The Toronto Islands (also known as the Toronto Island Park) are an island community that is a popular summertime daytrip for Torontonians who want to get away from the hustle of the city. They provide a spectacular view of Toronto's impressive skyline, and with no cars allowed, the area a favourite for cyclists, walkers and rollerblade enthusiasts. The many lagoons and waterways are populated by ducks and swans, and some areas are off-limits to people, designated as “wilderness zones” for migratory birds. Their charm extends to the residential neighbourhoods, year-round home to some 250 families, containing cottages from the 1920s and featuring English-style gardens.
There are three major islands, eight islands with names and several without names. Despite its name, Ward's Island is not an island but a peninsula of Centre Island, the main island. To add to the confusion, Centre Island Park is on Middle Island rather than Centre Island.
Each island has its own atmosphere, with Centre Island—which features huge picnic areas, an amusement park, greenspace, a maze, a beach, a chapel and award-winning gardens—the most popular.
The island ferries are on a very reduced winter schedule from about late October to about mid-April. With the winter schedule, only the ferry to Ward's Island operates. Expect no eateries to be open in winter on the island.
The shoulder season is from about mid-April to the Victoria Day weekend (in late May), and from after Labour Day to about late October. The ferries service all 3 terminals on the island but not as frequently as in summer. The only eating establishments open may be the Riviera (former Rectory Cafe) and perhaps a Pizza Pizza stand at Centre Island. Bicycle rentals are available from May to September. However, as the month of May progresses, more establishments start opening mostly near the Centre Island ferry terminal.
Access to the islands is only via ferry, taxi or private yacht, and there is no access between the Toronto Island Airport and the rest of the Toronto Islands.
- 1 Jack Layton Ferry Terminal (Toronto Island Ferry Docks Terminal), Toronto Ferry Docks (at the foot of Bay Street and Queens Quay; 509 or 510 streetcar to Queens Quay Ferry Docks Terminal.). All ferries to the islands depart from the Jack Layton Ferry Terminal. From the mainland Ferry Docks, there are three destinations on the islands. During peak hours, it usually will take between 15 and 90 minutes just to buy ferry tickets. It may be quicker to buy tickets online instead. Return fare: $7.71 adults, $5.05 students/seniors, $3.72 children; no extra charge for bicycles; TTC fares/passes not accepted.
- Ferries sound a very loud horn just prior to leaving the dock. If you are very close to the ferry slip, you may have a running chance of catching the ferry once the horn sounds. The loud ferry horn may startle some people, but consider it part of the ferry trip experience.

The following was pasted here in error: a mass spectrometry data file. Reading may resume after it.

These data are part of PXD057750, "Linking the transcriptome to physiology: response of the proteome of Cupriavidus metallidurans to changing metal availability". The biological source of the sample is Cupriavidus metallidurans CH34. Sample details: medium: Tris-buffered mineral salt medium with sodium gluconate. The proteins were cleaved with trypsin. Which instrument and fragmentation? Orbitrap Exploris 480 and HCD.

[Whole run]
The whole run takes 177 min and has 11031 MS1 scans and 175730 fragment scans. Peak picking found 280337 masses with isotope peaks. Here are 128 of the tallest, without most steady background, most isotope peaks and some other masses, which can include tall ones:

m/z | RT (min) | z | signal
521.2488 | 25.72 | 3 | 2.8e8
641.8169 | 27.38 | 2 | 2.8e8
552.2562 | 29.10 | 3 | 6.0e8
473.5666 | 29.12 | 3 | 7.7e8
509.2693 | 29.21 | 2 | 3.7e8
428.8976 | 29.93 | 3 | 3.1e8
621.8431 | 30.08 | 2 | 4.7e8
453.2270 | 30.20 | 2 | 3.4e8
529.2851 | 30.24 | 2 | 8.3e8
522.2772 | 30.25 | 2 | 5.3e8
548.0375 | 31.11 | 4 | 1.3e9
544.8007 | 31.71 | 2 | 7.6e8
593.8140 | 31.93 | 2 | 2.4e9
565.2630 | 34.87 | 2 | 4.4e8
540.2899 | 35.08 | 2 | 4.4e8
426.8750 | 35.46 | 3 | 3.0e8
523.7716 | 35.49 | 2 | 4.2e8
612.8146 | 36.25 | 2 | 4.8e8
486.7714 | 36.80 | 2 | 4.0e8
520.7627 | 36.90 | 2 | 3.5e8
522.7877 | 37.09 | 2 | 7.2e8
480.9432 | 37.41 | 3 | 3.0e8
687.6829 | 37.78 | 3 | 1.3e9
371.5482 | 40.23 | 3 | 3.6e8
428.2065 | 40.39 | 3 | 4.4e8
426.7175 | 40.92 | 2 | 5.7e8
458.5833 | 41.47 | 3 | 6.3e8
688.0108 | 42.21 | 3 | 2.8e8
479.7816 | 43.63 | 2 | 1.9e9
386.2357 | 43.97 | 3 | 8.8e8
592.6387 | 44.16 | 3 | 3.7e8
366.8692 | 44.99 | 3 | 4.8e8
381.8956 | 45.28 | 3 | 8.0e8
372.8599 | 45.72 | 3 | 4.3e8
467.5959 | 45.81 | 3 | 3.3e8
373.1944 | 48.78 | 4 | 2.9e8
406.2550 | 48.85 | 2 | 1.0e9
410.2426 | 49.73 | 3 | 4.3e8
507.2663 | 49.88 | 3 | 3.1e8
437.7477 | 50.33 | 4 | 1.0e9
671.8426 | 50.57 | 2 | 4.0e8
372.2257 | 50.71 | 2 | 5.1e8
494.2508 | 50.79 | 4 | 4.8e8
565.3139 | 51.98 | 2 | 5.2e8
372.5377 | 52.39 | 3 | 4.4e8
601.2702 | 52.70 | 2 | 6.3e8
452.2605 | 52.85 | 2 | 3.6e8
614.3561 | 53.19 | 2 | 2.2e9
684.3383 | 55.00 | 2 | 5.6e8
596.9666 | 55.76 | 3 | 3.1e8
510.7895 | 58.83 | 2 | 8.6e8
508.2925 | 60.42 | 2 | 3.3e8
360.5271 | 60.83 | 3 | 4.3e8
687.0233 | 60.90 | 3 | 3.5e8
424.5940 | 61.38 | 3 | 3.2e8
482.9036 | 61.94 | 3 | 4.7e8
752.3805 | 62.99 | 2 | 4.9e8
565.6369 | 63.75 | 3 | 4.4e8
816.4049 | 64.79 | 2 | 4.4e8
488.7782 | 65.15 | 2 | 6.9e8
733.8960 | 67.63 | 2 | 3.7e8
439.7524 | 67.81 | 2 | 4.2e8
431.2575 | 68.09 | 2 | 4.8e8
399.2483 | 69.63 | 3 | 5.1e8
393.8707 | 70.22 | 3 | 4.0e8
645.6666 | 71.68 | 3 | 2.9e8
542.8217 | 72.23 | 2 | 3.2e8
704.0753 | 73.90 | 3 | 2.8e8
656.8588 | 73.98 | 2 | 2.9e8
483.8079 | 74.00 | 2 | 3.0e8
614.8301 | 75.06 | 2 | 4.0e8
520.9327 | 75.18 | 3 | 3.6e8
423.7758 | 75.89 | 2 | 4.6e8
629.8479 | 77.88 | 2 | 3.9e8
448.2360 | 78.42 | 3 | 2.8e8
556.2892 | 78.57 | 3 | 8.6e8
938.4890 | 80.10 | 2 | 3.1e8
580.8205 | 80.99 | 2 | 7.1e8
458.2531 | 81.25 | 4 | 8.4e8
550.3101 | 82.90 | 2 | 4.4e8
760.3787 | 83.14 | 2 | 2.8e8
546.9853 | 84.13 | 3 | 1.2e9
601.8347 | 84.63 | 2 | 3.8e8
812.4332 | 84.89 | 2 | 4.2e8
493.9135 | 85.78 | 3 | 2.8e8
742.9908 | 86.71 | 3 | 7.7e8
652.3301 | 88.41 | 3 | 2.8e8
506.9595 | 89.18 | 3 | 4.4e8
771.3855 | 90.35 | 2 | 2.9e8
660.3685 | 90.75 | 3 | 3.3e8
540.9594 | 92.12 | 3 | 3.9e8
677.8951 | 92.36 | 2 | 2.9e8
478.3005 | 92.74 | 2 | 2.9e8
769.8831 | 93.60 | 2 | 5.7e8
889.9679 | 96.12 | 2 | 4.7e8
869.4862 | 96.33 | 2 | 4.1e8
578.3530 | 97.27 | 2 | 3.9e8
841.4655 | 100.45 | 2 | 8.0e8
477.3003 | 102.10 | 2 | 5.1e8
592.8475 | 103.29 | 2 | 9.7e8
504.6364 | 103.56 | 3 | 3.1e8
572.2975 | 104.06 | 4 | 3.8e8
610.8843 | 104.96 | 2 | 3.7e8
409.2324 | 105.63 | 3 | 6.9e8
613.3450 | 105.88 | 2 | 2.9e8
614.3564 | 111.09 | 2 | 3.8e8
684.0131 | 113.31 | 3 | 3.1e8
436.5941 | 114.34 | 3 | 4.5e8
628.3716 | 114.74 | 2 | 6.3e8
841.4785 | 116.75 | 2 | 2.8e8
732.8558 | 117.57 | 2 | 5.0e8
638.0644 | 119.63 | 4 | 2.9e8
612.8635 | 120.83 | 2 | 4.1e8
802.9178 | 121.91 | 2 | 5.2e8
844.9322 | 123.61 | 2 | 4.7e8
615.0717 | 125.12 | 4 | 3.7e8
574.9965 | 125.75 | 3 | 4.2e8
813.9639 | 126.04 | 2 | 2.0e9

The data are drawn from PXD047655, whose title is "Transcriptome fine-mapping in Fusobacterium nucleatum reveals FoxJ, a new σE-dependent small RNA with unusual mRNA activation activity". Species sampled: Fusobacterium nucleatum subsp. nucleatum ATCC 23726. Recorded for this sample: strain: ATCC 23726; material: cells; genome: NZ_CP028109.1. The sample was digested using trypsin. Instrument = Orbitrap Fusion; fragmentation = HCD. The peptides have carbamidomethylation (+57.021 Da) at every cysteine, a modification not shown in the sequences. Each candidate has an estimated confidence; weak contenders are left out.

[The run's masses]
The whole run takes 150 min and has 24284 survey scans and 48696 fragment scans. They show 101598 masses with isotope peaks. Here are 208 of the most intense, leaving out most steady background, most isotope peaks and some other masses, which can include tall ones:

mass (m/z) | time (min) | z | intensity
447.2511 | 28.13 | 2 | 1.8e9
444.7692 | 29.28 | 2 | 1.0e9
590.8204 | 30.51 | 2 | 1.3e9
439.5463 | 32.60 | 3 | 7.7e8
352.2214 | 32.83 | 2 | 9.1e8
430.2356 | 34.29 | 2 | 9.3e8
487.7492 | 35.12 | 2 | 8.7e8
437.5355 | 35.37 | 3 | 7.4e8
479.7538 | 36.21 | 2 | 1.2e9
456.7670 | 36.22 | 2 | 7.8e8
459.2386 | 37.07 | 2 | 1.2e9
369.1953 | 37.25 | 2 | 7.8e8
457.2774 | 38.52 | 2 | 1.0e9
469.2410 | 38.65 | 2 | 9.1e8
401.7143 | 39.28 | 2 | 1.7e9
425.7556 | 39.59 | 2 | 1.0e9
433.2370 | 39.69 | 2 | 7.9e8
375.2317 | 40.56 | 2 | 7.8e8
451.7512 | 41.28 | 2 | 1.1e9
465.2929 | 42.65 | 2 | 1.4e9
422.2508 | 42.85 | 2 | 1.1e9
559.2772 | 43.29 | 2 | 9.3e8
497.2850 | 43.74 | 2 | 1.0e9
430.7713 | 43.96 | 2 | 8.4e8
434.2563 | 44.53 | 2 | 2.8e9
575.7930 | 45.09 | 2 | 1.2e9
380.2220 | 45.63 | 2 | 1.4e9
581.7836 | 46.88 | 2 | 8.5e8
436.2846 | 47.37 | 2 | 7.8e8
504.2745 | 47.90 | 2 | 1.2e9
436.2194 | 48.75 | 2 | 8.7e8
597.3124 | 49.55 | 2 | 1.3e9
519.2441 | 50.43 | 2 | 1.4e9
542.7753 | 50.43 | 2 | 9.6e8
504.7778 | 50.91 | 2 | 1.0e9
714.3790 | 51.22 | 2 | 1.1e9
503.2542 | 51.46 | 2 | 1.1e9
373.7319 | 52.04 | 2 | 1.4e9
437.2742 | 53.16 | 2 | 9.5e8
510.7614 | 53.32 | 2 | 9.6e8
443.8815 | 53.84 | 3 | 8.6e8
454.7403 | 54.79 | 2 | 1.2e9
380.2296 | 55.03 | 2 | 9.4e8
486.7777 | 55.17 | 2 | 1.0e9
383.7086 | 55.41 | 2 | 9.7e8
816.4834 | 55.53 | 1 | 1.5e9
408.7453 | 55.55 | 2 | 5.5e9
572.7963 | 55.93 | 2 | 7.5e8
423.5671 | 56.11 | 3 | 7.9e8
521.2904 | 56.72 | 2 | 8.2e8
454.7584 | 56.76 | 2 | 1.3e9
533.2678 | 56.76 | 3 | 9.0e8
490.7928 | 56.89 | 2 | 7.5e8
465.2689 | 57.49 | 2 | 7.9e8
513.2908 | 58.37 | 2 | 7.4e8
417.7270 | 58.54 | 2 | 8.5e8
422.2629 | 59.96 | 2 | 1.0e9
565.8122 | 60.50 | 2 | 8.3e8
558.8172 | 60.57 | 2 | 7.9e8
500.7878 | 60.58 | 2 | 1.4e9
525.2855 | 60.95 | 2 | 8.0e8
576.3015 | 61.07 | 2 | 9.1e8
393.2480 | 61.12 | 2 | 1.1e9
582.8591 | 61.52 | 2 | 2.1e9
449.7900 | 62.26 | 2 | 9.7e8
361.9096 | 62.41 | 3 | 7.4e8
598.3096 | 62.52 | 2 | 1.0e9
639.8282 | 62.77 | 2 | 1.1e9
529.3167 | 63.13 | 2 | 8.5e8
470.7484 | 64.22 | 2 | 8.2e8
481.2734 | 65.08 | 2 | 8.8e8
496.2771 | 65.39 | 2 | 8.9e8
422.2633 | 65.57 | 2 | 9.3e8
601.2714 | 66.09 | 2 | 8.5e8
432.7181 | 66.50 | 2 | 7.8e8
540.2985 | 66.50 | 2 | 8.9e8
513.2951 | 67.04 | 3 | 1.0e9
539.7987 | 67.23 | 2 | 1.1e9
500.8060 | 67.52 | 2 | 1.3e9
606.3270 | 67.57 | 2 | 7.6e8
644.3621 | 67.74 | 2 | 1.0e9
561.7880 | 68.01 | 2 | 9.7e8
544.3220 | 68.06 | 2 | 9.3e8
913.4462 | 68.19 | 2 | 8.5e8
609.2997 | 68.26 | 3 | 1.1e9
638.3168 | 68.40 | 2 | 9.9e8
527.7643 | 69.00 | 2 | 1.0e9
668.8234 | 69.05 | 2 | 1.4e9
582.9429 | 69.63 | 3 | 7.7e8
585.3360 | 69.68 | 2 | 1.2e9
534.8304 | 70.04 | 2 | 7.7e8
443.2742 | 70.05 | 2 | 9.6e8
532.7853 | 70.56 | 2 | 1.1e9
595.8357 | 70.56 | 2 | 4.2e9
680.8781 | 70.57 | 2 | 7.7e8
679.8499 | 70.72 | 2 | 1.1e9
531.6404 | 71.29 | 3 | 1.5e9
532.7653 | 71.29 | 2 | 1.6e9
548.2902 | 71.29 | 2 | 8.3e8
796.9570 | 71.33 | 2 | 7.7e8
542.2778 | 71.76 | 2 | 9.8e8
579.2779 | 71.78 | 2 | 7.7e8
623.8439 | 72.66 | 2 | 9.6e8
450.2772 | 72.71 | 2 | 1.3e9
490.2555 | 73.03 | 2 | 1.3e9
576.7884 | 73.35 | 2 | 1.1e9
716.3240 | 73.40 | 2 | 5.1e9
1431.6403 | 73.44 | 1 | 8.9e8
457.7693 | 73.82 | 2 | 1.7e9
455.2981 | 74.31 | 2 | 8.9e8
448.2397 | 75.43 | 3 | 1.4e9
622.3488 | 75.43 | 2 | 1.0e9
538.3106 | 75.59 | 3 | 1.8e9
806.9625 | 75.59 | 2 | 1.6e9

- 2 Centre Island Ferry Docks, Avenue of the Island. No winter service; last ferry leaves the island at 11:45 pm in summer. This is the most popular island destination and its dock has the most frequent ferry service. The Centre Island docks are actually on Middle Island. Taking the ferry back at sunset offers a spectacular view.
- 3 Ward's Island Ferry Docks, Bayview Ave (not the same as Bayview Ave on the mainland). Year-round service. The small cottage community on Algonquin Island and at Ward's Island uses this route year-round. Ward's Island is not an island per se but rather the eastern-most peninsula of Centre Island.
- 4 Hanlan's Point Ferry Docks. No scheduled winter service. The western-most docks on Centre Island. In the shoulder season, the last ferry leaves in late afternoon. If you miss it, you need to take a water taxi to the mainland, or walk to the Centre Island ferry dock (4km).
- 5 Toronto Harbour Water Taxi (York Street Slip), ☏ . is a more expensive alternative to the ferries.
Walking is the main means of getting around on the islands. The distance between the Hanlan's Point and Ward's Island ferry docks is about 6 km (3.7 mi) or about 90 minutes on foot, but this excludes any detour to visit the Centre Island Park on Middle Island.
Bicycle Rentals are available on Centre Island south of the Centre Island Ferry docks.
In summer, there is a Tram Tour (really a tractor train).
- 1 Boardwalk, Lakeshore Ave (from Ward's Island Beach to the intersection with Cibola Ave). Most of the eastern section of Lakeshore Ave is on a boardwalk over 1 km (0.62 mi) long along the lake's edge. You may see boats entering and leaving Toronto Harbour via the Eastern Gap. On the inland side, between the trees and bushes, you may see short walkways leading to cottages long since demolished; the island community was once much larger.
- 2 Cherry tree blossoms (southern end of Avenue of the Island near the fountain). Japanese cherry trees were planted in 2011 near the fountain at the south side of the bridge to Centreville. The trees bloom in late April or early May (depending on weather) and blooming lasts for only one or two weeks. There is a web page to find more precise information about when cherry trees bloom in Toronto.
- 3 Far Enough Farm, 21 Avenue Of The Islands East (east side of the Centreville Amusement Park). Open year-round. A petting farm with over 40 different species of farmyard animals and exotic birds. Free admission.
- 4 Gibraltar Point Lighthouse, Lakeshore Avenue (western half of Centre Island). Gibraltar Point lighthouse has stood since 1808 and quickly became home to one of Toronto’s oldest mysteries when, in 1815, its first keeper, J.P. Radan Muller, disappeared. A subsequent lighthouse keeper found skeletal remains years later. Believed to have been beaten to death by soldiers from nearby Fort York, Muller is said to haunt the lighthouse, as a plaque on the grounds will attest to.
- 5 Ned Hanlan statue and tugboat (Hanlan's Point ferry dock). Monument to champion rower Ned Hanlan (1855-1908) plus a 1902 tugboat named in his honour, now mounted on a pedestal.
- 6 Olympic Island (just east of the Centre Island Ferry Docks). Olympic island offers great views of the Toronto skyline. The island also is home to the Lagoon theatre and has a large field for picnics and BBQ.
- 7 St. Andrew's by the Lake Church, 102 Lakeshore Avenue (north of the intersection of Cibola Ave and Lakeshore Ave), ☏ . St. Andrew-by-the-Lake is an Anglican church serving the islands' residents and visitors. This cute church of semi-Gothic/Medieval style was built in 1884.